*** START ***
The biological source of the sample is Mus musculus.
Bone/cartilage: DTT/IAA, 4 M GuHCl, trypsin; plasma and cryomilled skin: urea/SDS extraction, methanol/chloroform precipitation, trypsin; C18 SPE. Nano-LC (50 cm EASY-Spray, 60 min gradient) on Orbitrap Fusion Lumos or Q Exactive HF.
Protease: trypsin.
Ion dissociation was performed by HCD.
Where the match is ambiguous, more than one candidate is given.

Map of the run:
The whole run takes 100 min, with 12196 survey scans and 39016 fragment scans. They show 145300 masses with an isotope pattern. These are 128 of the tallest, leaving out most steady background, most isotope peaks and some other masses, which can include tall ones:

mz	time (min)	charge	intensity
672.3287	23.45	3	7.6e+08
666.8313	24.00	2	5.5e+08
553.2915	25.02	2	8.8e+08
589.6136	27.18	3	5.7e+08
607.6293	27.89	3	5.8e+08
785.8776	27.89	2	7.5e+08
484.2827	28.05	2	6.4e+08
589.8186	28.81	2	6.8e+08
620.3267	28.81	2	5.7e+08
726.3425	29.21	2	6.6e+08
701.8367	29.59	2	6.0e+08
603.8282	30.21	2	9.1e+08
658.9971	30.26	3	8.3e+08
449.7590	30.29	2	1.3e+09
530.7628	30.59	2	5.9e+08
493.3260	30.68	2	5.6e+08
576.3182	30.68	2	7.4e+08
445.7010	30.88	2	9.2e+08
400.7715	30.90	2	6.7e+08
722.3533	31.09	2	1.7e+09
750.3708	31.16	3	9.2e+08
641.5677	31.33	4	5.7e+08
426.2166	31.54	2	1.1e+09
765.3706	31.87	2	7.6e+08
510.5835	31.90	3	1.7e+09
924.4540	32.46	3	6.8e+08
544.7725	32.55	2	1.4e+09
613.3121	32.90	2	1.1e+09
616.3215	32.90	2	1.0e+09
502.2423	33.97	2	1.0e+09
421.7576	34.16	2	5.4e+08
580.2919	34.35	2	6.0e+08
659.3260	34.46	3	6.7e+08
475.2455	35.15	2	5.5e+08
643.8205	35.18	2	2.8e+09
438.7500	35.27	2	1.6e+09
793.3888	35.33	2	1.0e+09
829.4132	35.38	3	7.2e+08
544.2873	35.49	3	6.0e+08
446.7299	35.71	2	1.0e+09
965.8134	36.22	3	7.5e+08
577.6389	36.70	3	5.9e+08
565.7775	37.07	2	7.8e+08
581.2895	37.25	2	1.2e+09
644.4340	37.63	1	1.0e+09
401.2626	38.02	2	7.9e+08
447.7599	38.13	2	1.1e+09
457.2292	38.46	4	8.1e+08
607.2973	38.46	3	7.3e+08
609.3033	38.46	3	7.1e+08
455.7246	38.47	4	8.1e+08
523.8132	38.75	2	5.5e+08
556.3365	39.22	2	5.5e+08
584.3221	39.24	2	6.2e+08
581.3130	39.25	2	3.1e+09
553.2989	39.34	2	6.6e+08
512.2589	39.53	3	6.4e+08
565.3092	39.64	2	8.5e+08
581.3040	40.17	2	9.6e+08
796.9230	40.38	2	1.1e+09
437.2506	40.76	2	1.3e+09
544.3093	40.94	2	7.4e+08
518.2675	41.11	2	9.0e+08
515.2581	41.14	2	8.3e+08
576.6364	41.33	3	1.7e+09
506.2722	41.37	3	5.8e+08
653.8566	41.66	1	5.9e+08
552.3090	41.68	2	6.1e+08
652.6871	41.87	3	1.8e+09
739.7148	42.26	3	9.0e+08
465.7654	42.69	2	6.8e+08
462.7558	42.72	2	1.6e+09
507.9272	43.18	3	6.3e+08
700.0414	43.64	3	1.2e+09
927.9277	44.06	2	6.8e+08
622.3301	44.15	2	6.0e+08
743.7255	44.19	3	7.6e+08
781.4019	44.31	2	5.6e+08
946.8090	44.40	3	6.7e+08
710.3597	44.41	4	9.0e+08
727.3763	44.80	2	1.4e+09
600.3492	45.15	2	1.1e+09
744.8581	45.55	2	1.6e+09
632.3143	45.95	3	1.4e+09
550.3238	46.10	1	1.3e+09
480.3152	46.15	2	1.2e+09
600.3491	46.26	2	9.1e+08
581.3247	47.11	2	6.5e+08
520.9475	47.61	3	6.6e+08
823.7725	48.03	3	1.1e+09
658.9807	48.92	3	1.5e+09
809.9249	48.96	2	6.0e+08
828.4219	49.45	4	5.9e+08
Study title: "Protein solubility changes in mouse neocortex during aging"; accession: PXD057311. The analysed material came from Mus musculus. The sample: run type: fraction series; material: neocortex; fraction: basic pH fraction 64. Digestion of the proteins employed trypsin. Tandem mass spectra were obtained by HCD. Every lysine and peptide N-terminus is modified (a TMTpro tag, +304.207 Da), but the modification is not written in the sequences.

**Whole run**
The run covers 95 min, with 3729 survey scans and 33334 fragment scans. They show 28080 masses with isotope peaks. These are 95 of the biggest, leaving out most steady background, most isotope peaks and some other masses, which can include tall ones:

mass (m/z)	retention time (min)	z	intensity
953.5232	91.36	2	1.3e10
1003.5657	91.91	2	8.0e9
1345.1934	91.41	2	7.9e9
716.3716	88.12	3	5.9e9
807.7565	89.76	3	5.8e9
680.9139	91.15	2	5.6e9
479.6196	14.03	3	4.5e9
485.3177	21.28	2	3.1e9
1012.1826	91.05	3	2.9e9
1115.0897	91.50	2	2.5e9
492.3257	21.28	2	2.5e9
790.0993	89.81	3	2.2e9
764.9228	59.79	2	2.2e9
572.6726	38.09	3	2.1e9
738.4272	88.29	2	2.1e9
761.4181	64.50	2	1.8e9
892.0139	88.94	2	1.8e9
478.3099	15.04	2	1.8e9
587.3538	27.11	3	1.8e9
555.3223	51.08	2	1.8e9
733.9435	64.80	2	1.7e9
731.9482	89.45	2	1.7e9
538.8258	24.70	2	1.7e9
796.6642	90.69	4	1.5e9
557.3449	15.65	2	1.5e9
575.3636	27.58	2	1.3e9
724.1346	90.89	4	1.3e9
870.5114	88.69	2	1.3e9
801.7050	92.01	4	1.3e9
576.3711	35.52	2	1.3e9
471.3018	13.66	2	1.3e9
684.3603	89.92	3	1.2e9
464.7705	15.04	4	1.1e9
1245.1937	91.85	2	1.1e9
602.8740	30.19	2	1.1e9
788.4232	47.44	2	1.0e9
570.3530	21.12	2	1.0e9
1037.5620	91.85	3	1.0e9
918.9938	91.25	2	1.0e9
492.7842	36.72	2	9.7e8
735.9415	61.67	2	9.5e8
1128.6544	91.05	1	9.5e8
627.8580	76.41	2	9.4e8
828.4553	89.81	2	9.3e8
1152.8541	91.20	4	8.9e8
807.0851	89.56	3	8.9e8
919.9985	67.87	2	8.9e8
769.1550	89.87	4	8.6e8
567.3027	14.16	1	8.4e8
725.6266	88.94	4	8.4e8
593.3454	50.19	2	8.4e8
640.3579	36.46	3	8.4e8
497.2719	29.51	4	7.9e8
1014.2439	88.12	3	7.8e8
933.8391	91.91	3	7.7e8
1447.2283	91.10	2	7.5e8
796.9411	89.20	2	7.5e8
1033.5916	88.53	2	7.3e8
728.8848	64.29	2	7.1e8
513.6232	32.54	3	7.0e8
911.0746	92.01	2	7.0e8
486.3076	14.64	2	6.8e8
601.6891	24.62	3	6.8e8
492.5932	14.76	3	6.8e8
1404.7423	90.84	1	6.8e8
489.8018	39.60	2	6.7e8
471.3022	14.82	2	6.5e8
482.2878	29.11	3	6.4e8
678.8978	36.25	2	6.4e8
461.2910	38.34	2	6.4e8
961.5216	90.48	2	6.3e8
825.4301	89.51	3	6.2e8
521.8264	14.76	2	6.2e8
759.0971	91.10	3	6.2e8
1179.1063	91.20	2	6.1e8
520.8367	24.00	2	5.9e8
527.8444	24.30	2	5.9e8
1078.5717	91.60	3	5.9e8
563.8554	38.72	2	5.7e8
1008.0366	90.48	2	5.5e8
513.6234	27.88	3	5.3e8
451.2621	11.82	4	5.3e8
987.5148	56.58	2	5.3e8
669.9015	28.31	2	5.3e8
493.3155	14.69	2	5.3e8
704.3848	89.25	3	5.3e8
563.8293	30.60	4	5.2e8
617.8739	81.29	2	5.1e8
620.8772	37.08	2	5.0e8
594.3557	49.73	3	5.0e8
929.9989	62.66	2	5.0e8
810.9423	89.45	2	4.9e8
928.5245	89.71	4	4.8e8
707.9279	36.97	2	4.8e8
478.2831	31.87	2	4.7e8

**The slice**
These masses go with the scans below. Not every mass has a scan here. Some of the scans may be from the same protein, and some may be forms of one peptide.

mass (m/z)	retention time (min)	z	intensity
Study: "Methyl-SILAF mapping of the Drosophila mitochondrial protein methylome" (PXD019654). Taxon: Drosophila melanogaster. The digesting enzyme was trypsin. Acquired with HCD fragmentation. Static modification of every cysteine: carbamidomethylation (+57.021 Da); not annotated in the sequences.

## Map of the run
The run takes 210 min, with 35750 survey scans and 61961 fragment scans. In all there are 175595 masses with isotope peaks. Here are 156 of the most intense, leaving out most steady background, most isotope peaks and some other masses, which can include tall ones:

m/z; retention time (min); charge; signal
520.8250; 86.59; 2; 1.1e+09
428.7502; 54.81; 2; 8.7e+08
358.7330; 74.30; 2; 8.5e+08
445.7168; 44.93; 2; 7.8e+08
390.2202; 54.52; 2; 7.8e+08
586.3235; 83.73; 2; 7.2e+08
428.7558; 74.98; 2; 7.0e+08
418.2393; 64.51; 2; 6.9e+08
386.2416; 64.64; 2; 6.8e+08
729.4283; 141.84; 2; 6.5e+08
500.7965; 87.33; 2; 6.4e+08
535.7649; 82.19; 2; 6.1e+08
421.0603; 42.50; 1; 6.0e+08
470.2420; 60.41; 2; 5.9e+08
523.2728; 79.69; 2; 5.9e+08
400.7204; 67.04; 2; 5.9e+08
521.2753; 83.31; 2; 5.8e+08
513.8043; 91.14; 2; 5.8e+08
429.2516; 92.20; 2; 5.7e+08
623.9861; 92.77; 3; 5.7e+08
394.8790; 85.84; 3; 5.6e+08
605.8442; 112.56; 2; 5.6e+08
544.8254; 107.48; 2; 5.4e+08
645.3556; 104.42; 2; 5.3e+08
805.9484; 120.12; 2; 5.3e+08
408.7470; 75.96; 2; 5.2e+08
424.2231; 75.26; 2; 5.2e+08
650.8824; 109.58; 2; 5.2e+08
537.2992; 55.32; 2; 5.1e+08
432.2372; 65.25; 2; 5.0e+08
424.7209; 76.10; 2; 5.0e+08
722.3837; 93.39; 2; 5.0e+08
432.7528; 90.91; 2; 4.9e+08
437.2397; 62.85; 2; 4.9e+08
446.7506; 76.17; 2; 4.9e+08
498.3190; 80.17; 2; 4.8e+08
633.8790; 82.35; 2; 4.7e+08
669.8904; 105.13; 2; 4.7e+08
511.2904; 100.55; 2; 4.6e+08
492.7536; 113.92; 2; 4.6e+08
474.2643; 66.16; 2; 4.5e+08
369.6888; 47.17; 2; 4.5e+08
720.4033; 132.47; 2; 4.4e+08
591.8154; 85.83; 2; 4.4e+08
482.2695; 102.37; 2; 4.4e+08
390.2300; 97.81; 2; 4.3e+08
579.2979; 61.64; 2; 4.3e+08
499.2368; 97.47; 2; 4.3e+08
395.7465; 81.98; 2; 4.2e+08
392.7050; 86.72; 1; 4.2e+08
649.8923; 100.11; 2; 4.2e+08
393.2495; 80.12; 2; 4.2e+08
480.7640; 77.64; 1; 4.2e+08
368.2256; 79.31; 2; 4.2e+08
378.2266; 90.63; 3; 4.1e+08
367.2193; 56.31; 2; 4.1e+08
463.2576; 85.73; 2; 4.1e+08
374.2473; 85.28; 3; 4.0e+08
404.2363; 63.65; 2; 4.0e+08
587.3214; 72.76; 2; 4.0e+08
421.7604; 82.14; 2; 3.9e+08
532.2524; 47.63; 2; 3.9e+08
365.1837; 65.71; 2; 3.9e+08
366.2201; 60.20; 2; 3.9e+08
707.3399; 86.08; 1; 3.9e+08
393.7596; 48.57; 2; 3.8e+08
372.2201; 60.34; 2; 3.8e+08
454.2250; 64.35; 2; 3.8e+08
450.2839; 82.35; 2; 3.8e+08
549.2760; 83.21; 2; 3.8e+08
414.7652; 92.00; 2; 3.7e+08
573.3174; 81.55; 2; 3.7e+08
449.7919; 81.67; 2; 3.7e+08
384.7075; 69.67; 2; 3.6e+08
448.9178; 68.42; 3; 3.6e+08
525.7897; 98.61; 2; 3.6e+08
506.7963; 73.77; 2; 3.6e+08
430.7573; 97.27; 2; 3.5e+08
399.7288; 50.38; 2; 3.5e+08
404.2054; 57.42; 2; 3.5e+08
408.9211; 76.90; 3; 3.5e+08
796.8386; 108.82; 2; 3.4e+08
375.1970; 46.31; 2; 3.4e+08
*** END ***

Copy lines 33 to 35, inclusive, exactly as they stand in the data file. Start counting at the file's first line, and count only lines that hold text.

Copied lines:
510.5835	31.90	3	1.7e+09
924.4540	32.46	3	6.8e+08
544.7725	32.55	2	1.4e+09